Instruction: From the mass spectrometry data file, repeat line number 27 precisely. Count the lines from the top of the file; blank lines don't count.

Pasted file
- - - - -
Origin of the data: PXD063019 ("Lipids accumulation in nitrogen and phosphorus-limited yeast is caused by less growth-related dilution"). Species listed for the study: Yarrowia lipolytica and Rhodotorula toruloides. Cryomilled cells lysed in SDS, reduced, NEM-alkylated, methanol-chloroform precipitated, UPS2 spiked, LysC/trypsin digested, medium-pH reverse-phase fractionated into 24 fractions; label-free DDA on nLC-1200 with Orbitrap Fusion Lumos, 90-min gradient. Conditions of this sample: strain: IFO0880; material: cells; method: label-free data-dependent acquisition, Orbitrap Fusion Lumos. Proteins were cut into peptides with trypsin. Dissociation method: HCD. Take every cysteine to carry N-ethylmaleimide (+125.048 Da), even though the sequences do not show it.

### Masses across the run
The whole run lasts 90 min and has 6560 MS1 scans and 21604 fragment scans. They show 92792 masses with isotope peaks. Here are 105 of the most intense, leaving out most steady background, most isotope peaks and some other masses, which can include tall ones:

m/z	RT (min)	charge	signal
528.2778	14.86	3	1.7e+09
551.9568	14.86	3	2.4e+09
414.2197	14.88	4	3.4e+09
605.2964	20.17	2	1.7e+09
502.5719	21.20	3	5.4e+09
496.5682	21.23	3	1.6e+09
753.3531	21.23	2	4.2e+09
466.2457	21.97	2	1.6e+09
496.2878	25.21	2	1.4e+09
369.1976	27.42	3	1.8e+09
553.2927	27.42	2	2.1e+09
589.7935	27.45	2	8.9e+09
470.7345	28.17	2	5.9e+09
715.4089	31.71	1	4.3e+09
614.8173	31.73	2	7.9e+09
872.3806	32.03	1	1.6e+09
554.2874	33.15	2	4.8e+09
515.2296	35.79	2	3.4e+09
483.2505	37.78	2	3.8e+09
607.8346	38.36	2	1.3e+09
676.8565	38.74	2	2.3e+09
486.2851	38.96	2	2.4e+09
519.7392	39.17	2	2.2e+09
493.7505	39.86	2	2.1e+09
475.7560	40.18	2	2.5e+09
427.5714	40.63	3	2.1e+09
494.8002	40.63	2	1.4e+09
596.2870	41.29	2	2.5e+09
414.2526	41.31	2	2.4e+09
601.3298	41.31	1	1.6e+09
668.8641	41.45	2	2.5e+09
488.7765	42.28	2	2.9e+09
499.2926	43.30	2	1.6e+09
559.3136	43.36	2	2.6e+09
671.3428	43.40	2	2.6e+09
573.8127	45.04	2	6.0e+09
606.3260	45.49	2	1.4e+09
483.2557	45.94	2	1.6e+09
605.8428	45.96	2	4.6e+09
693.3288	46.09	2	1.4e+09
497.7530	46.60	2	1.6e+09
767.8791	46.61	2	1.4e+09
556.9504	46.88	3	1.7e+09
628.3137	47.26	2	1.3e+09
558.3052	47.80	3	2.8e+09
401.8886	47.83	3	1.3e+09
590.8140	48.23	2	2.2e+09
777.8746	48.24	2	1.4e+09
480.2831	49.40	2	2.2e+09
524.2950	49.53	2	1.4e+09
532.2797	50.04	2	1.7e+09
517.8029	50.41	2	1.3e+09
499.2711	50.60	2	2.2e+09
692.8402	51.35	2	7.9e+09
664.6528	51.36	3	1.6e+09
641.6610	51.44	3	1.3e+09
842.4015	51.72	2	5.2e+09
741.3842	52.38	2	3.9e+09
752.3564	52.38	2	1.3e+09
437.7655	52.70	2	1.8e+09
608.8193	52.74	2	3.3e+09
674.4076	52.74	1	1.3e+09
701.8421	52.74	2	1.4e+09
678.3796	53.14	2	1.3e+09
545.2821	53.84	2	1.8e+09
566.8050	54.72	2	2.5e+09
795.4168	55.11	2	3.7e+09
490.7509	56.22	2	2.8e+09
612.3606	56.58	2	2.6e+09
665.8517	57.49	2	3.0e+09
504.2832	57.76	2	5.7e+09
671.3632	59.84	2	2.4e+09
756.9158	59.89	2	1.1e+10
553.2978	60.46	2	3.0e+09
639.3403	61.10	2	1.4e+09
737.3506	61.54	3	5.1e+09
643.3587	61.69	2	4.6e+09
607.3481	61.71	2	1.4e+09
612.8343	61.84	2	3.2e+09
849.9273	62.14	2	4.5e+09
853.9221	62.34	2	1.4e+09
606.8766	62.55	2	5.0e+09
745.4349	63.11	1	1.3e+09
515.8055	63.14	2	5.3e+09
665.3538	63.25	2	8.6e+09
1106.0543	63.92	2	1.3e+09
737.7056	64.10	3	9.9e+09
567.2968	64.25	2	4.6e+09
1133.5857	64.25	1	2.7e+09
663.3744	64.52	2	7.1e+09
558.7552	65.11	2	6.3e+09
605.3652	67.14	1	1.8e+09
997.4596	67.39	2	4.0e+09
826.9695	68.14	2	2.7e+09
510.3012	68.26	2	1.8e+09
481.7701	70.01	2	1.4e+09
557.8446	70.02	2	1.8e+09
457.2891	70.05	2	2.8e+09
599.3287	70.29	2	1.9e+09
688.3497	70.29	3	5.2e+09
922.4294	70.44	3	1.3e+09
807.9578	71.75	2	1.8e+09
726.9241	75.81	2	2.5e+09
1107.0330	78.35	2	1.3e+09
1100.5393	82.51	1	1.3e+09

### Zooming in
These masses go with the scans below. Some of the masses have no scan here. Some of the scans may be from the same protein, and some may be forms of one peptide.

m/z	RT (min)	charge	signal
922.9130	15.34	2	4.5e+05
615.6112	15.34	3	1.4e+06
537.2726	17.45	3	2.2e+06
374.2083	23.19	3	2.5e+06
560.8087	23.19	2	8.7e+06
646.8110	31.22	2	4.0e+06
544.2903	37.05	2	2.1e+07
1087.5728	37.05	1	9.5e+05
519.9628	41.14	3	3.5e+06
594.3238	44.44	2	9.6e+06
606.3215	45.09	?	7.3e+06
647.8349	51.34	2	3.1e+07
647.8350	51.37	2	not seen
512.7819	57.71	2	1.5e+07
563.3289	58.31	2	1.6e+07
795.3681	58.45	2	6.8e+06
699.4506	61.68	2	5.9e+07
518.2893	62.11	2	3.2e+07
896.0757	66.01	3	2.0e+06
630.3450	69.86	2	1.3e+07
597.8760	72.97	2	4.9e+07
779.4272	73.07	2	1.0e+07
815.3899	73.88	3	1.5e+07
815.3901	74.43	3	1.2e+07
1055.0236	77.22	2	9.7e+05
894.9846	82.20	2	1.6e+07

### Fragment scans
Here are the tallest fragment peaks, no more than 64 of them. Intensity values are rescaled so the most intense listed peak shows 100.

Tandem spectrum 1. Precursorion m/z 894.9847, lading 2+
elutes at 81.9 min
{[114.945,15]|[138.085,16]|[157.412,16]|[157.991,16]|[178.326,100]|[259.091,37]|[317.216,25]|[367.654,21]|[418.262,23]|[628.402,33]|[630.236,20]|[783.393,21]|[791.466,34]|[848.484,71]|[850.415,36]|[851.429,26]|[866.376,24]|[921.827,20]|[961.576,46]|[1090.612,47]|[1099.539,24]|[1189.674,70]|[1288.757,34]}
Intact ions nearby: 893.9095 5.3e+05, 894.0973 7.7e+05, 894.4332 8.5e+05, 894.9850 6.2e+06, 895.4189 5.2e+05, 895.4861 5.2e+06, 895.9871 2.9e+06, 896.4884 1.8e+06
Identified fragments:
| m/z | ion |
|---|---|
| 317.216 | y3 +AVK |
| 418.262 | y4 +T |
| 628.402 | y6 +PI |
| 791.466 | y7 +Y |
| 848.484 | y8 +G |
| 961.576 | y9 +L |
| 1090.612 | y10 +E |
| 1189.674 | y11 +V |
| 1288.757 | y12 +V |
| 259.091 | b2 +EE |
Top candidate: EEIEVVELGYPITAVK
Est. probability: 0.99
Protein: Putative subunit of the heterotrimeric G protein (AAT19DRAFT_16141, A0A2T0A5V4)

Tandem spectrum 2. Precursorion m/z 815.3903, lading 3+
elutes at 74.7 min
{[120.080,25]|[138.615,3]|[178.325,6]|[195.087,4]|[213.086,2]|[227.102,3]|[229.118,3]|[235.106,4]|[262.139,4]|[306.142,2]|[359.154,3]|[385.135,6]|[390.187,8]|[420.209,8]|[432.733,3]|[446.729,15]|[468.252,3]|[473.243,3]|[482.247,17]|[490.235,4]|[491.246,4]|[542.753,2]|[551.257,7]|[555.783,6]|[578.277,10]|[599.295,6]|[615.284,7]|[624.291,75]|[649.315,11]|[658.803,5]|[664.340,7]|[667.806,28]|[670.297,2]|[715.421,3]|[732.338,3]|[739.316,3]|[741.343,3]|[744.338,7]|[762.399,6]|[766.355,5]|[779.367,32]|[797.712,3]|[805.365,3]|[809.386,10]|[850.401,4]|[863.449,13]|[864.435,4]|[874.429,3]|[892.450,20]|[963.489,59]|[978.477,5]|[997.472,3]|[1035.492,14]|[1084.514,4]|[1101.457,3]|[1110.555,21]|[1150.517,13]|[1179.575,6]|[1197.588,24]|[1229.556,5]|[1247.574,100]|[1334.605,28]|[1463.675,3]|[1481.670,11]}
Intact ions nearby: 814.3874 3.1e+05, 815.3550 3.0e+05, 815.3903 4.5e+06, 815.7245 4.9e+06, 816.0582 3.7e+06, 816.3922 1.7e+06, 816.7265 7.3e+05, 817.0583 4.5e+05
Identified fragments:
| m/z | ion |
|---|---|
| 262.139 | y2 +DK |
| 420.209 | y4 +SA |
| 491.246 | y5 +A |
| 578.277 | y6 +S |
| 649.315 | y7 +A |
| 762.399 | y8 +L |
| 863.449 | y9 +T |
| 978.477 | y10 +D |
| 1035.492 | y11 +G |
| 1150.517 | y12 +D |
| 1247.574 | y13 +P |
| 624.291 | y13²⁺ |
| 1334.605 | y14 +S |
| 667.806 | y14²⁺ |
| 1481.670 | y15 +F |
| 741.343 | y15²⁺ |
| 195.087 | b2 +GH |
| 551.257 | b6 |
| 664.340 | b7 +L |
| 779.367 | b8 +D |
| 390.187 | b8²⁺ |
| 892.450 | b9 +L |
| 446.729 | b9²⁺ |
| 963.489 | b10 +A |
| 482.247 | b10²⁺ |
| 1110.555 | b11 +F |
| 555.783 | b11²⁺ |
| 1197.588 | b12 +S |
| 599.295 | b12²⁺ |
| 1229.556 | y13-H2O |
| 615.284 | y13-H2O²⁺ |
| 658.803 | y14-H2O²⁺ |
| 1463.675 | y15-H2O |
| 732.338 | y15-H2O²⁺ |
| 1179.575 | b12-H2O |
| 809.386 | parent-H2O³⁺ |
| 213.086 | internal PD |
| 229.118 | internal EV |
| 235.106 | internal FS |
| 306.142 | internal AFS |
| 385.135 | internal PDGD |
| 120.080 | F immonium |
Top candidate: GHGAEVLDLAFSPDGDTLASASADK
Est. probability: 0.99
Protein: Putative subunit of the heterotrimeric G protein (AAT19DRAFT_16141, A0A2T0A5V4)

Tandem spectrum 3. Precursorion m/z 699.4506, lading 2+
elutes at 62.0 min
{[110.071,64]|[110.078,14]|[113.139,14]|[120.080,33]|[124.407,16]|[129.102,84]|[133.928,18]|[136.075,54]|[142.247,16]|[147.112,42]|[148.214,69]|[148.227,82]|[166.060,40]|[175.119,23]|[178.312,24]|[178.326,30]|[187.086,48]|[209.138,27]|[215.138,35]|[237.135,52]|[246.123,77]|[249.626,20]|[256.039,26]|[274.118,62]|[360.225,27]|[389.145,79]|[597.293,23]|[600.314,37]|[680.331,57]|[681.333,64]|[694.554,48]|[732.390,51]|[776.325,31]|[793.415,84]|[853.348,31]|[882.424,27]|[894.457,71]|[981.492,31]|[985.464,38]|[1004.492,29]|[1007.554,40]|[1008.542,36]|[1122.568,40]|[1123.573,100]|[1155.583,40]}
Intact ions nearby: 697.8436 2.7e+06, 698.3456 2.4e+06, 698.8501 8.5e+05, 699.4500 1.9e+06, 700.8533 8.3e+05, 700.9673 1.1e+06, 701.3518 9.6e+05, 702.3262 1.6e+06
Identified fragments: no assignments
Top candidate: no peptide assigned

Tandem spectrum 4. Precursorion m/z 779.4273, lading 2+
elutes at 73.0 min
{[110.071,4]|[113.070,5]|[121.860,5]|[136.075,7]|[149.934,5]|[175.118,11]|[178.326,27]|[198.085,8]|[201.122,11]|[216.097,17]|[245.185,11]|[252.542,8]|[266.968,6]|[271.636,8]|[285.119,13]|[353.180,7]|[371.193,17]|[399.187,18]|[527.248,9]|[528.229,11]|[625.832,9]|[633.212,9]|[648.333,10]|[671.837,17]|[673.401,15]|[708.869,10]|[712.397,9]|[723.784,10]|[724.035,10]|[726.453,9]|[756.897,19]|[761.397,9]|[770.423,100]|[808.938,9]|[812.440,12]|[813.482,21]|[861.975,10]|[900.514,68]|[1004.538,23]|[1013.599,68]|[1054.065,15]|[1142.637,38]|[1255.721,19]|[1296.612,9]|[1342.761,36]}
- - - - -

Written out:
519.7392	39.17	2	2.2e+09